Today’s hanbok largely derives from late-Joseon prototypes, but styles continue to develop in response to Korea’s ever-changing socioeconomic and political landscape. With its long history, remarkable tenacity and adroit hybridity, hanbok remains a primary visual symbol of Korean identity.

Yi Yunjeong (Korean, b. 1940), skirt (chima) and jacket (jeogori), 1980s. Silk, polyester, paper, metal-wrapped threads, gold leaf. The Textile Museum Collection 2022.3.18-19. Gift of Dr. Young Yang Chung.


With the “Korean wave”

In the decades following the

immediate access and virtual

Korean War (1950-1953), South Korea transformed from an impoverished, agrarian nation into an industrialized economic

heightening international interest and social media providing community, Korean fashions are widely observed, admired, discussed and emulated across the world.

powerhouse. As the majority of Koreans adopted Western-style clothing throughout the 1950s and 60s, designers such as Nora Noh (b. 1928) helped to introduce and popularize the latest international fashions. Korean high fashion debuted on the world stage in the 1990s, when Lee Young Hee (1936-2018) and Icinoo (b. 1941) became the first Korean designers to present their collections on Paris runways.

Contemporary designers such as Lie Sang Bong (b. 1955) continue to garner global attention with innovative fashions that often reinterpret various facets of Korea’s cultural heritage. In recent years, simplified versions of hanbok have become increasingly fashionable among young Koreans, and designers such as Hwang Leesle (b. 1987) and Kim Young Jin (b. 1971) have launched successful brands specializing in easy-to-wear interpretations of historical styles.

Lie Sang Bong (Korean, b. 1955), Chaekgado tunic and pants, spring summer 2017. Polyester, silk; printed. Collection of Lie Sang Bong.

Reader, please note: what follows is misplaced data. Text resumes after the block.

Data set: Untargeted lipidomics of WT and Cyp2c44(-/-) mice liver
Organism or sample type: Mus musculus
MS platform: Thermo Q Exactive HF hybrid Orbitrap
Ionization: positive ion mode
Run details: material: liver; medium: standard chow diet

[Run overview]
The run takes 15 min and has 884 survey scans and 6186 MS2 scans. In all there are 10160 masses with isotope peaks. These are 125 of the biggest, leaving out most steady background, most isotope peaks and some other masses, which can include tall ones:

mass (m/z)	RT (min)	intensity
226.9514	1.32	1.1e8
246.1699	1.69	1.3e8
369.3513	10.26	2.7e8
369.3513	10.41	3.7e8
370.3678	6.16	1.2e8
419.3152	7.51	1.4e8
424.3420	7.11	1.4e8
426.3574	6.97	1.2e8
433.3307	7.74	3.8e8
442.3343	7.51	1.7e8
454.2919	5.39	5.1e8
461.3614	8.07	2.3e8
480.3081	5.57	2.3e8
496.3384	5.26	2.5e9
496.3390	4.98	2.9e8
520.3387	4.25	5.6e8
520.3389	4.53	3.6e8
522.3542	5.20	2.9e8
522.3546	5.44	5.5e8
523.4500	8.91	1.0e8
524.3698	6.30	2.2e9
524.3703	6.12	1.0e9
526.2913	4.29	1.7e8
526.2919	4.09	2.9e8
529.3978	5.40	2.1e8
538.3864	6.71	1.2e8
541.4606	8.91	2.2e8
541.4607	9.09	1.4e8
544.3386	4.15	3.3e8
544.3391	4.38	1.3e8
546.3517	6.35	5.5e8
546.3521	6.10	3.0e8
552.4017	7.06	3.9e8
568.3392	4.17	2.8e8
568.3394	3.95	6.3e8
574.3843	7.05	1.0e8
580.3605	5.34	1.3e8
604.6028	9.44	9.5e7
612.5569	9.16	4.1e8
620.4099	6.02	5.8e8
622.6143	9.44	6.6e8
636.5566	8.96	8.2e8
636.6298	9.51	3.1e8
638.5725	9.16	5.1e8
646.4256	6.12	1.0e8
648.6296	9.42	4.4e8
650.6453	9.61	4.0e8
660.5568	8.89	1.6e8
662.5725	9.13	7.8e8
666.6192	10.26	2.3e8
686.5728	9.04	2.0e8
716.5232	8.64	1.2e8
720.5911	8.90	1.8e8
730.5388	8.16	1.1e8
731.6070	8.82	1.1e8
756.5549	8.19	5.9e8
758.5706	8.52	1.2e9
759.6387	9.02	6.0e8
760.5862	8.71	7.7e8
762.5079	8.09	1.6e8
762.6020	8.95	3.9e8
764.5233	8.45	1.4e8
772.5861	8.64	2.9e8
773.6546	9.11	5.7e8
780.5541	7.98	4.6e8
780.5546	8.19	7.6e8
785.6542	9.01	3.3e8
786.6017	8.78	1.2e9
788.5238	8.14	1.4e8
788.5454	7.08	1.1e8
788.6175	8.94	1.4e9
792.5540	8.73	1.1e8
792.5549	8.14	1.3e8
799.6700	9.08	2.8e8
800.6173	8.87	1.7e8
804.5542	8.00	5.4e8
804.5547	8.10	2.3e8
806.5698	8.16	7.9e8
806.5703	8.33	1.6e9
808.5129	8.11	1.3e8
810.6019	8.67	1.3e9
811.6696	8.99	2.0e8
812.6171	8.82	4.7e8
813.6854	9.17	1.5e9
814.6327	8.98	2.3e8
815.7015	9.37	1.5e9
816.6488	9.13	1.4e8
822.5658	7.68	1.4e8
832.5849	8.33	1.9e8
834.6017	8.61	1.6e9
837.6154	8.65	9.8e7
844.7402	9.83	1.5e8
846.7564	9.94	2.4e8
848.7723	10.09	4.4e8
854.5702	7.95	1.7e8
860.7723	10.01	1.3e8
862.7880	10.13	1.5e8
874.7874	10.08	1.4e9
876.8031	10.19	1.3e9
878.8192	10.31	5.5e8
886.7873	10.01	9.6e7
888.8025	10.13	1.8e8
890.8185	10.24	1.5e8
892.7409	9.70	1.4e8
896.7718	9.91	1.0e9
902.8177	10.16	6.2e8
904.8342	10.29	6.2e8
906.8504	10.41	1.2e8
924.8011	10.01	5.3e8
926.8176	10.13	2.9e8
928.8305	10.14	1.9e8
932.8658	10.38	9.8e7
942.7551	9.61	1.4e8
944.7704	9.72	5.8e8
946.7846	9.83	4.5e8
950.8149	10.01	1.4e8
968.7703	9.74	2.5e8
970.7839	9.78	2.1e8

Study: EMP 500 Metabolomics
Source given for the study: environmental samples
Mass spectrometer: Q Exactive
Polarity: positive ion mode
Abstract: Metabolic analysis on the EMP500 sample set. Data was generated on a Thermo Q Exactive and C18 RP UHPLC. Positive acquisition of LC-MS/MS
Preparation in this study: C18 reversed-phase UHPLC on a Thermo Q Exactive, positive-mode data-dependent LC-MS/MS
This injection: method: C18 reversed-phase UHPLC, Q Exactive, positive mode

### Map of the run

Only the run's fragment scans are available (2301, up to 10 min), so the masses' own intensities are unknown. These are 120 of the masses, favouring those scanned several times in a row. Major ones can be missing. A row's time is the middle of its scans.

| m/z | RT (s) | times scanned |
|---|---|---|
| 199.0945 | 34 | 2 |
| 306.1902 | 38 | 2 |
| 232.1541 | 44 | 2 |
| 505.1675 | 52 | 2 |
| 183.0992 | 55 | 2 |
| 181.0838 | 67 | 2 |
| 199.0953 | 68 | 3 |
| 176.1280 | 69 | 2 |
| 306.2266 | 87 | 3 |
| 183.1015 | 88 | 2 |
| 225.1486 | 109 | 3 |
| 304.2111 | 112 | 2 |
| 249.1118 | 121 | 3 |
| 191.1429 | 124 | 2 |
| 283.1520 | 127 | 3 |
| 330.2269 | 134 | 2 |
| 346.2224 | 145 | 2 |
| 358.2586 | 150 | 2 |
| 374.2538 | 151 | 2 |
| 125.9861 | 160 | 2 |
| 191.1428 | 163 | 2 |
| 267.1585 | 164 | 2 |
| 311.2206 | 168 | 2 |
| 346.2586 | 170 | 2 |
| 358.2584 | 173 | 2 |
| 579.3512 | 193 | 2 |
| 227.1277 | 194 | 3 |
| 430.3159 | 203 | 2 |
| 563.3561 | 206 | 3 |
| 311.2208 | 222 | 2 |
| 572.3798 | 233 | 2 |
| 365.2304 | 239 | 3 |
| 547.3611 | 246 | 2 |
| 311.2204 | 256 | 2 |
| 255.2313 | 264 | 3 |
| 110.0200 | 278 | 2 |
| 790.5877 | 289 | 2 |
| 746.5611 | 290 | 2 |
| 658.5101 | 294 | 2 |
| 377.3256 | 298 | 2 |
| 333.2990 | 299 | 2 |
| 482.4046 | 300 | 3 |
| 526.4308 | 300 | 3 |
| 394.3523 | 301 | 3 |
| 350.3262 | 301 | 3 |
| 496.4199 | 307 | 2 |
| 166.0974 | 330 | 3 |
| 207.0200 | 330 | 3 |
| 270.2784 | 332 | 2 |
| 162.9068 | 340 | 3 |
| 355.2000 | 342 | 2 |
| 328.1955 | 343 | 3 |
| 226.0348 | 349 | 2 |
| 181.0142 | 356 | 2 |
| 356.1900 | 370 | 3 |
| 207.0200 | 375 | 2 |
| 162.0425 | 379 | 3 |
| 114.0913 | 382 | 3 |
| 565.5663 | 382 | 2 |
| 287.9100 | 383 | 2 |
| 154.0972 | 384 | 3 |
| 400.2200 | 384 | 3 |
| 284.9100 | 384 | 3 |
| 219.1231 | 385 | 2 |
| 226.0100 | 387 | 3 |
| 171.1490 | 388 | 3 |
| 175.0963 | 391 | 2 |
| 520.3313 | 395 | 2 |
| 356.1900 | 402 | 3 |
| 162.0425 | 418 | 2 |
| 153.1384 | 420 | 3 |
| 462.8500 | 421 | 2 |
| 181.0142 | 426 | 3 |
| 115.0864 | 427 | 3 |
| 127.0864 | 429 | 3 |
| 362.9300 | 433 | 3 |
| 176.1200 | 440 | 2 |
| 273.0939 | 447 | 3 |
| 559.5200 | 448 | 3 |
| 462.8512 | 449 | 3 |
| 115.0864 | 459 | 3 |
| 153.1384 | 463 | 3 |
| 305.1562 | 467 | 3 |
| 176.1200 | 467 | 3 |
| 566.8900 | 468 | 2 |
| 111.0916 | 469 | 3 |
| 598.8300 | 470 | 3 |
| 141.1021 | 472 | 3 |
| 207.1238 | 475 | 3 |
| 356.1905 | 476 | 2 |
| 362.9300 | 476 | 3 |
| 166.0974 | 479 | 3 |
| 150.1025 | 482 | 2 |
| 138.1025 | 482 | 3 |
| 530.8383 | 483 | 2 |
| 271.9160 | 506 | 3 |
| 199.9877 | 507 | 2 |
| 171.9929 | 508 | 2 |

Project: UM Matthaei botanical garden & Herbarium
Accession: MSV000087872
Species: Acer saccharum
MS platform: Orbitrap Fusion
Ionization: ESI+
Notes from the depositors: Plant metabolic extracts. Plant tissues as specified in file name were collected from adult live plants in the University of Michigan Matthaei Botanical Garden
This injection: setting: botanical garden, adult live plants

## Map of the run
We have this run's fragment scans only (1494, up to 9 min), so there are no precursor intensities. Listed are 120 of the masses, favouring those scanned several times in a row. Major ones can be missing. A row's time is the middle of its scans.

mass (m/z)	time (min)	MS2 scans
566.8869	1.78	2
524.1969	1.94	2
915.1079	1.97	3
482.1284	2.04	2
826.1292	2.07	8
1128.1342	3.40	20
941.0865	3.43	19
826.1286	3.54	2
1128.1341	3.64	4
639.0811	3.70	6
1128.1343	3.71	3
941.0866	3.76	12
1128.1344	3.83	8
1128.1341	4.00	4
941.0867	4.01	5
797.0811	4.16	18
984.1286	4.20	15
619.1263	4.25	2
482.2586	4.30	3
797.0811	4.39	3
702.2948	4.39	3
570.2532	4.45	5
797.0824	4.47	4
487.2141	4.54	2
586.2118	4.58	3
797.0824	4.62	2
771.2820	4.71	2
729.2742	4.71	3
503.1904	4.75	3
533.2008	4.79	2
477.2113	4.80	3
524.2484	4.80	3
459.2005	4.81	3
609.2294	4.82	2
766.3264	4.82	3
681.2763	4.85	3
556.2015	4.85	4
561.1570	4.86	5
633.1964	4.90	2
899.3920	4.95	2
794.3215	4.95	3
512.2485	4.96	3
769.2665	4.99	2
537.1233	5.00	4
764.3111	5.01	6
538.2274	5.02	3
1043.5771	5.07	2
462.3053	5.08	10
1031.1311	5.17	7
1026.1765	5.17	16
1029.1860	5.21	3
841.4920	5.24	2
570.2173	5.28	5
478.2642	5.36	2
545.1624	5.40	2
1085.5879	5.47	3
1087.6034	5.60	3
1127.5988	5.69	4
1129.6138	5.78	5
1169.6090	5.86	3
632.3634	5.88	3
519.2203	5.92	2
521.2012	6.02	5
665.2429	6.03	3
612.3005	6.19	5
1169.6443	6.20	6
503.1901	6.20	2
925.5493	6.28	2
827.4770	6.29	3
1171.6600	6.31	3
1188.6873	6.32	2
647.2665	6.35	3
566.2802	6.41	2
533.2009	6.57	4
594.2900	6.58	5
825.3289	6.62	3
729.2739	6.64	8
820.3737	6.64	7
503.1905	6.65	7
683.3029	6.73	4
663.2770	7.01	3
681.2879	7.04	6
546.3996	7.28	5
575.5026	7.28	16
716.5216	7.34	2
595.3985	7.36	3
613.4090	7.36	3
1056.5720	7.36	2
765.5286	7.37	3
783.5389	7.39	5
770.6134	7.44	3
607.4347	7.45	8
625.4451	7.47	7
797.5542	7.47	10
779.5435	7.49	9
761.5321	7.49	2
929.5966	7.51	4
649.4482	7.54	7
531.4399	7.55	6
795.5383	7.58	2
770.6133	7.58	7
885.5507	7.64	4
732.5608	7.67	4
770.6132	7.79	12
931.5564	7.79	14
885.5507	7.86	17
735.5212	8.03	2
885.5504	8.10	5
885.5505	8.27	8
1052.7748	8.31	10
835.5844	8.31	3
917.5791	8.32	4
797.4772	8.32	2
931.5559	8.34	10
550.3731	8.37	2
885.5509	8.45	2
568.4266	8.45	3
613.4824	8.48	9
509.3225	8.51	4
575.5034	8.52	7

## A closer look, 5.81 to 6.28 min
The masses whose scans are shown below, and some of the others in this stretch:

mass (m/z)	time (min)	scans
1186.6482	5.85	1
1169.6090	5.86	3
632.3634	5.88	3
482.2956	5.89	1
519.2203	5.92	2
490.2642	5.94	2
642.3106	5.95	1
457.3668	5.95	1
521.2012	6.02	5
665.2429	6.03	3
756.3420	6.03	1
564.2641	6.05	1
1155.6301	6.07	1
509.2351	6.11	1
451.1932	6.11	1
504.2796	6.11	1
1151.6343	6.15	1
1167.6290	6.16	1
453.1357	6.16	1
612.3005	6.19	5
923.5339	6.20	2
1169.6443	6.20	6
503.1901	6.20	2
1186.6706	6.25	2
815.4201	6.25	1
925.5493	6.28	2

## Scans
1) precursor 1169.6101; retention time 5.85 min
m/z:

Lie Sang Bong (b. 1955), Dancheong dress (detail), 2012. Polyester, silk; printed. Collection of Lie Sang Bong.

Kim Danha (Korean, b. 1990), cloth with "gungbo" designs (detail), 2020. Polyester, printed. Private collection. Fabric used for Danha outfits worn by BLACKPINK in their “How You Like That” video.

Support for this exhibition and related programming is provided by the following:

E. Rhodes and Leona B. Carpenter Foundation Bea and Thomas Roberts Norma and Ted Lonoff Roger and Claire Pratt Barbara Tober in honor of Dr. Young Yang Chung and in cooperation with the Embassy of the Republic of Korea and the Korean Cultural Center of Washington, D.C.

VISITOR INFORMATION GALLERY TOURS Join one of our drop-in tours or book a custom exhibition tour for your group. Learn more at www.museum.gwu.edu/visit. PROGRAMS Check the monitor in the lobby or talk to our receptionist to learn about programs happening during your visit. For a full list of onsite and virtual programs, visit www.museum.gwu.edu/programs. TEXTILE LIBRARY To schedule an appointment at the museum’s Arthur D. Jenkins Library, email our librarian at museumlibrary@gwu.edu. ARTISANS GALLERY Purchase and learn about handmade textiles representing global traditions from India, Uzbekistan, Peru and more. Follow our Instagram @ArtisansGalleryShop. JOIN OR DONATE Support from our members and donors enables us to showcase textile art through exhibitions, programs and publications. To join or renew a current membership, or to make a donation, visit www. museum.gwu.edu/support, call 202-994-5579 or stop by the front desk.



701 21st St. NW, Washington, DC 20052


@GWMuseum www.museum.gwu.edu